Karl Marx's Impact Of The Industrial Revolution And Feudalism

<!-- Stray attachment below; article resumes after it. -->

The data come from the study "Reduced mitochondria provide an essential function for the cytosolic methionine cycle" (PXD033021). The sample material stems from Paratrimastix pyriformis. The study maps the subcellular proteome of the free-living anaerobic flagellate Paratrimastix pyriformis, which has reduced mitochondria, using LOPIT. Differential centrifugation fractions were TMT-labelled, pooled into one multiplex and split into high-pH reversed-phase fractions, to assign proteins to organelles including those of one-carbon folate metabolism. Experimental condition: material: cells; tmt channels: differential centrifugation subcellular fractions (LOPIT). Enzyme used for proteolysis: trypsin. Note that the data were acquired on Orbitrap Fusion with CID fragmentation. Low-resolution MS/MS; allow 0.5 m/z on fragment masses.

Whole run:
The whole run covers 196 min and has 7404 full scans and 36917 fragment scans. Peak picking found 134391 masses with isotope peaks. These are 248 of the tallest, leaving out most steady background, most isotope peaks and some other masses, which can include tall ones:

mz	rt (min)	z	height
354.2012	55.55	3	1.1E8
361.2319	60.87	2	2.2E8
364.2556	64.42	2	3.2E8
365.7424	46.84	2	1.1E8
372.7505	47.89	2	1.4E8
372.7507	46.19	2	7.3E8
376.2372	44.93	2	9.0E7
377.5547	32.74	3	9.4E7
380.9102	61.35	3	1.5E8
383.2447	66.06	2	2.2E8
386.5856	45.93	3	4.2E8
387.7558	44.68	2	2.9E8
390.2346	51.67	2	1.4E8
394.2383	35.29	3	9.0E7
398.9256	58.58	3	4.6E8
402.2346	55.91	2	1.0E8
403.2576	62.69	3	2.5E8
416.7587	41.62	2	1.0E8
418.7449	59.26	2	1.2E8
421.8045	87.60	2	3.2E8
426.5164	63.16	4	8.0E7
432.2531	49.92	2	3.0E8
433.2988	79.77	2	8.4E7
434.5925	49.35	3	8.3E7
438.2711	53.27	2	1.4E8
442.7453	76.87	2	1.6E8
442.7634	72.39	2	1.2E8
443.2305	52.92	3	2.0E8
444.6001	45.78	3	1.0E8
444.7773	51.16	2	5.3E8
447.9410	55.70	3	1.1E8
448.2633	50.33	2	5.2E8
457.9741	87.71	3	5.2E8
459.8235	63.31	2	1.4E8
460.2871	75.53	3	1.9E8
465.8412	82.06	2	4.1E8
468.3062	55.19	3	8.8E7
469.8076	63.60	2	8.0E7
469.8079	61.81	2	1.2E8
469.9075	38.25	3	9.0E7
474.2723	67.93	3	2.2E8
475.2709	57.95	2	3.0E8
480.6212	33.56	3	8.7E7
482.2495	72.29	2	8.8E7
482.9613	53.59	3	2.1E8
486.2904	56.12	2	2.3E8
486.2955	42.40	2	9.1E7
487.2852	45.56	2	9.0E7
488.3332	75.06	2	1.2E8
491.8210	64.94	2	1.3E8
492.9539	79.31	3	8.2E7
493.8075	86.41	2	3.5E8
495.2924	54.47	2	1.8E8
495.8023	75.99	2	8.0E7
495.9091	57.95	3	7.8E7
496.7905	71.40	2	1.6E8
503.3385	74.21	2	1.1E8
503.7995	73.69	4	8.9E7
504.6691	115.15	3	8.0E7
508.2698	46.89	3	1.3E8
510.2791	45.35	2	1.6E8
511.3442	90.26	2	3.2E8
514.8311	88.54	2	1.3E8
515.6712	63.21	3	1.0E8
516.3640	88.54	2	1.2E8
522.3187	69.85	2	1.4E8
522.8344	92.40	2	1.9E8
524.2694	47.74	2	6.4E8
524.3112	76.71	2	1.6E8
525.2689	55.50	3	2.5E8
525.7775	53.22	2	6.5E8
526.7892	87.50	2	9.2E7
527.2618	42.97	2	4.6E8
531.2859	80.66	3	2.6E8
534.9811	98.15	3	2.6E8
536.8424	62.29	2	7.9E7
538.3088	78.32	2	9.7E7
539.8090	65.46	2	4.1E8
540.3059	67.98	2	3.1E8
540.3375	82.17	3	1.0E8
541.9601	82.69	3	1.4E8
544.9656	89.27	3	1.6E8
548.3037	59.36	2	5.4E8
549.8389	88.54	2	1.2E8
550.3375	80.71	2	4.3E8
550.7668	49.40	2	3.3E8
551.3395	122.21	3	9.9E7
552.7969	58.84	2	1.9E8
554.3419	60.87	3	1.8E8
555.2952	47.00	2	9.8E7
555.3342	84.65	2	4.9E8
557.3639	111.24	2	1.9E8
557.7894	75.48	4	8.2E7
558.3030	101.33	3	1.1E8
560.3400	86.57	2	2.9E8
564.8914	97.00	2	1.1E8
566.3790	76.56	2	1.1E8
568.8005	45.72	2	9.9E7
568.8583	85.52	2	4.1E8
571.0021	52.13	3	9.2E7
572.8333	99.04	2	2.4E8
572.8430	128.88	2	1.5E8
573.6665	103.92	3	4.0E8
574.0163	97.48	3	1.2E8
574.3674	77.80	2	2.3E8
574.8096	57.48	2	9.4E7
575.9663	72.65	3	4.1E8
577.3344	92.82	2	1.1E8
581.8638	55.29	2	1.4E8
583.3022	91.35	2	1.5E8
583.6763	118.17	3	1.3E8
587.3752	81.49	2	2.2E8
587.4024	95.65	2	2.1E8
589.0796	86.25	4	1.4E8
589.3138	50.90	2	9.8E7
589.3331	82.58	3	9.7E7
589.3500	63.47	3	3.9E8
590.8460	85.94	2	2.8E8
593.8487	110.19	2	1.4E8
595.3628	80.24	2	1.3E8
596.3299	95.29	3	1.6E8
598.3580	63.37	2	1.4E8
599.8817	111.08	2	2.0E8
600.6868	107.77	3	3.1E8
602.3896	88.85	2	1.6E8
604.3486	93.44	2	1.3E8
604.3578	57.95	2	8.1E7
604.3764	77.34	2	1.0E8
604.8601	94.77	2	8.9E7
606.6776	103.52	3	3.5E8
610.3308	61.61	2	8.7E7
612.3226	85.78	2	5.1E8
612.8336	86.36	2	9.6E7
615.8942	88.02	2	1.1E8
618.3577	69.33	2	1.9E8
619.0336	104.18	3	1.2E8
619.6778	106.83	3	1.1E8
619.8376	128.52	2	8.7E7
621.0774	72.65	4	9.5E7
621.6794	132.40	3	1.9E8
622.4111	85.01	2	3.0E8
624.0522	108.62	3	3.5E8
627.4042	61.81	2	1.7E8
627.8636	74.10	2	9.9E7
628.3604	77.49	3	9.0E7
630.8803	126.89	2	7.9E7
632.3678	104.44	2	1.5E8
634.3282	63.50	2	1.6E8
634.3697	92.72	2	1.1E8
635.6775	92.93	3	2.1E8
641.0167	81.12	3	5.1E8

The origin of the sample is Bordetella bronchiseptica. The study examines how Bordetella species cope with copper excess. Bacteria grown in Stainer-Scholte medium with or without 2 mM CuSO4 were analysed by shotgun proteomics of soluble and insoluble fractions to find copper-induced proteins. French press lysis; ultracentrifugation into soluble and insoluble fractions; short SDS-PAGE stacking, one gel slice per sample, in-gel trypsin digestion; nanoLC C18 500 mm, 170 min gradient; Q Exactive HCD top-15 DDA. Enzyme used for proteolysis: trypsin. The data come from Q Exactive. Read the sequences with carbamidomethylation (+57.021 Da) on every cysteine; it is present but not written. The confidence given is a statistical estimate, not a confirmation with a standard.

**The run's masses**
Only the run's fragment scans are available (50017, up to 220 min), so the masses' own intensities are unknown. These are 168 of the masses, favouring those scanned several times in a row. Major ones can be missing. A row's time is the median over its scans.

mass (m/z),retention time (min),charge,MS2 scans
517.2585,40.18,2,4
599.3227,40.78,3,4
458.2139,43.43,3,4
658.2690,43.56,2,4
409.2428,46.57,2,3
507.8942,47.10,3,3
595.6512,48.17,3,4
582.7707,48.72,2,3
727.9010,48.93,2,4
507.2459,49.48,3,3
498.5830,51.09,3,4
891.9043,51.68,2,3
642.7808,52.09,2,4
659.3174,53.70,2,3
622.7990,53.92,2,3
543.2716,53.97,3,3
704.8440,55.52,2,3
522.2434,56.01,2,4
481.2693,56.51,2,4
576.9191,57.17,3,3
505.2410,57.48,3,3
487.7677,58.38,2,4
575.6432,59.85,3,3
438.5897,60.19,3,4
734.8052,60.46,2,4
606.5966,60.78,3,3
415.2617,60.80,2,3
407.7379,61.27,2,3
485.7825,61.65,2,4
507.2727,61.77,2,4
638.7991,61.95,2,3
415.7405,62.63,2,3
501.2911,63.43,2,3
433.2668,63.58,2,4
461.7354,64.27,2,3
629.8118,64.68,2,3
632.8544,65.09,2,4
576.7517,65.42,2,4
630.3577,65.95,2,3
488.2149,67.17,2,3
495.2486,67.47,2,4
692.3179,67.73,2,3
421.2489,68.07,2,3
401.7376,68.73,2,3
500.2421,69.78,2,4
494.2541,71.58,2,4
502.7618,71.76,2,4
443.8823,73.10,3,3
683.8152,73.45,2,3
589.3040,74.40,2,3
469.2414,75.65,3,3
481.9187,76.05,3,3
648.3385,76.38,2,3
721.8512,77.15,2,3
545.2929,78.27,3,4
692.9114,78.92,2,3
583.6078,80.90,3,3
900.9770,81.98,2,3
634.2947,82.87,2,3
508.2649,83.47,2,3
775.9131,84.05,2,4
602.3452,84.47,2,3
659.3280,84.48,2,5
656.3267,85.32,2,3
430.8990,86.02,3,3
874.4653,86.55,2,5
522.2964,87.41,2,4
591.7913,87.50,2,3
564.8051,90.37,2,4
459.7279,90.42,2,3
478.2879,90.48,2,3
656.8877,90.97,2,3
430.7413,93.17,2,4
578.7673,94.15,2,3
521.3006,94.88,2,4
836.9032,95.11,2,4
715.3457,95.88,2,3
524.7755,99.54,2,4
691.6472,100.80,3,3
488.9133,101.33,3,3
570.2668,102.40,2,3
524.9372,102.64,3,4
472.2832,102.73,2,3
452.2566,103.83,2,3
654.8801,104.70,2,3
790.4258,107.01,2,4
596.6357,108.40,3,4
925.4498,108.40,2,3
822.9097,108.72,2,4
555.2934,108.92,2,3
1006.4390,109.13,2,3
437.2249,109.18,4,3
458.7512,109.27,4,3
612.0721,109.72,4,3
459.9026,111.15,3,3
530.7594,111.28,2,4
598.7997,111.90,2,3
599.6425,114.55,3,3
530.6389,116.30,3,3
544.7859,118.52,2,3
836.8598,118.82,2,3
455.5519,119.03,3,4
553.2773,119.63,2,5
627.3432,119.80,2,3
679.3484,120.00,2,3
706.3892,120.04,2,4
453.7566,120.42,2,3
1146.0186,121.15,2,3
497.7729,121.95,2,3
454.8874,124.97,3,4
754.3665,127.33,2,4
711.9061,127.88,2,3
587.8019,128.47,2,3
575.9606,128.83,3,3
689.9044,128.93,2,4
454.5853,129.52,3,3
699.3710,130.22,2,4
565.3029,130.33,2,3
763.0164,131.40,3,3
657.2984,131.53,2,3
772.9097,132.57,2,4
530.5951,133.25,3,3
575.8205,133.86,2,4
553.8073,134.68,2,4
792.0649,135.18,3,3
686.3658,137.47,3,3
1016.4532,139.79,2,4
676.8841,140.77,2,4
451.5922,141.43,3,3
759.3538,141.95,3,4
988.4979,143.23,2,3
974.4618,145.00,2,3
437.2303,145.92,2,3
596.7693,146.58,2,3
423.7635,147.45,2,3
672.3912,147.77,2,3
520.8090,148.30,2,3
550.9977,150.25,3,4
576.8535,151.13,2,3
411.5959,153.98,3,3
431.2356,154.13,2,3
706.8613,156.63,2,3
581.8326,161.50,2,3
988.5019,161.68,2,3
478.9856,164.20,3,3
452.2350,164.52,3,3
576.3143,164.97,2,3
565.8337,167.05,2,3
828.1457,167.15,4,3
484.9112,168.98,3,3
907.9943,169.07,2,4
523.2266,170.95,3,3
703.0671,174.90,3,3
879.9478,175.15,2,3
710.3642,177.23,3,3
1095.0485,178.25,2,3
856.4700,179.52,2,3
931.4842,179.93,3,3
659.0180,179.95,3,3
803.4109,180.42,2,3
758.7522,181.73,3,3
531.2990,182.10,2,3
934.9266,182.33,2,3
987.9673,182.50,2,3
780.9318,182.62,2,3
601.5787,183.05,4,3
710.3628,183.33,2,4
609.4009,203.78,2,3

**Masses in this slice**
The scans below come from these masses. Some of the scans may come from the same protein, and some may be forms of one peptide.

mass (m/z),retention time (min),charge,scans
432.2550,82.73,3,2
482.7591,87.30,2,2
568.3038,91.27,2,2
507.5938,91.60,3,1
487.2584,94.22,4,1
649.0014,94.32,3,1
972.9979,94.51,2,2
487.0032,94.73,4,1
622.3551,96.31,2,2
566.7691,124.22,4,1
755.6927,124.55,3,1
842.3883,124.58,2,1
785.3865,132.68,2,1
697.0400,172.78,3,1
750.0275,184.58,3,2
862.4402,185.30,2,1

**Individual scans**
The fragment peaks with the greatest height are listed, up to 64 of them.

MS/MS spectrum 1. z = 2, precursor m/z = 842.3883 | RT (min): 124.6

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Introduction Industrial Revolution and capitalism appeared in late 17th century and within a short span of time dramatically altered the face of society. Life was no more like the past days. The long-lasting feudalism replaced by the new system. Modern technology and invention of first reliable steam-engine, used broadly in new companies, caused mass production and lead human history into a new era. Although in the eyes of many it brought welfare and a better standard of living for lots of people, it had its own destructive effects on working class. Karl Marx, one could go so far as to say, was the prophet of his own age. However, notwithstanding with the other prophets, he was mostly concerned with material aspects of human life. He accompanied by his life-long friend Friedrich Engels analyzed capitalist society in terms of social structure, economy and culture. In Marxian theory of classes, society is torn into two, between proletariat and bourgeoisie, and it is the scene of perpetual exploitation of the working class by bourgeoisie and a permanent struggle between them. The former is “a class of laborers, who live so long as they find work and who work only so long as their labor increases capital”, and the latter is “the class which has means of material production at its disposal” (qtd. in Miller 55-6). These two classes bargain under a situation in which capitalists are not in danger of starving or becoming homeless while workers are (ibid. 57-8). And as Terry Eagleton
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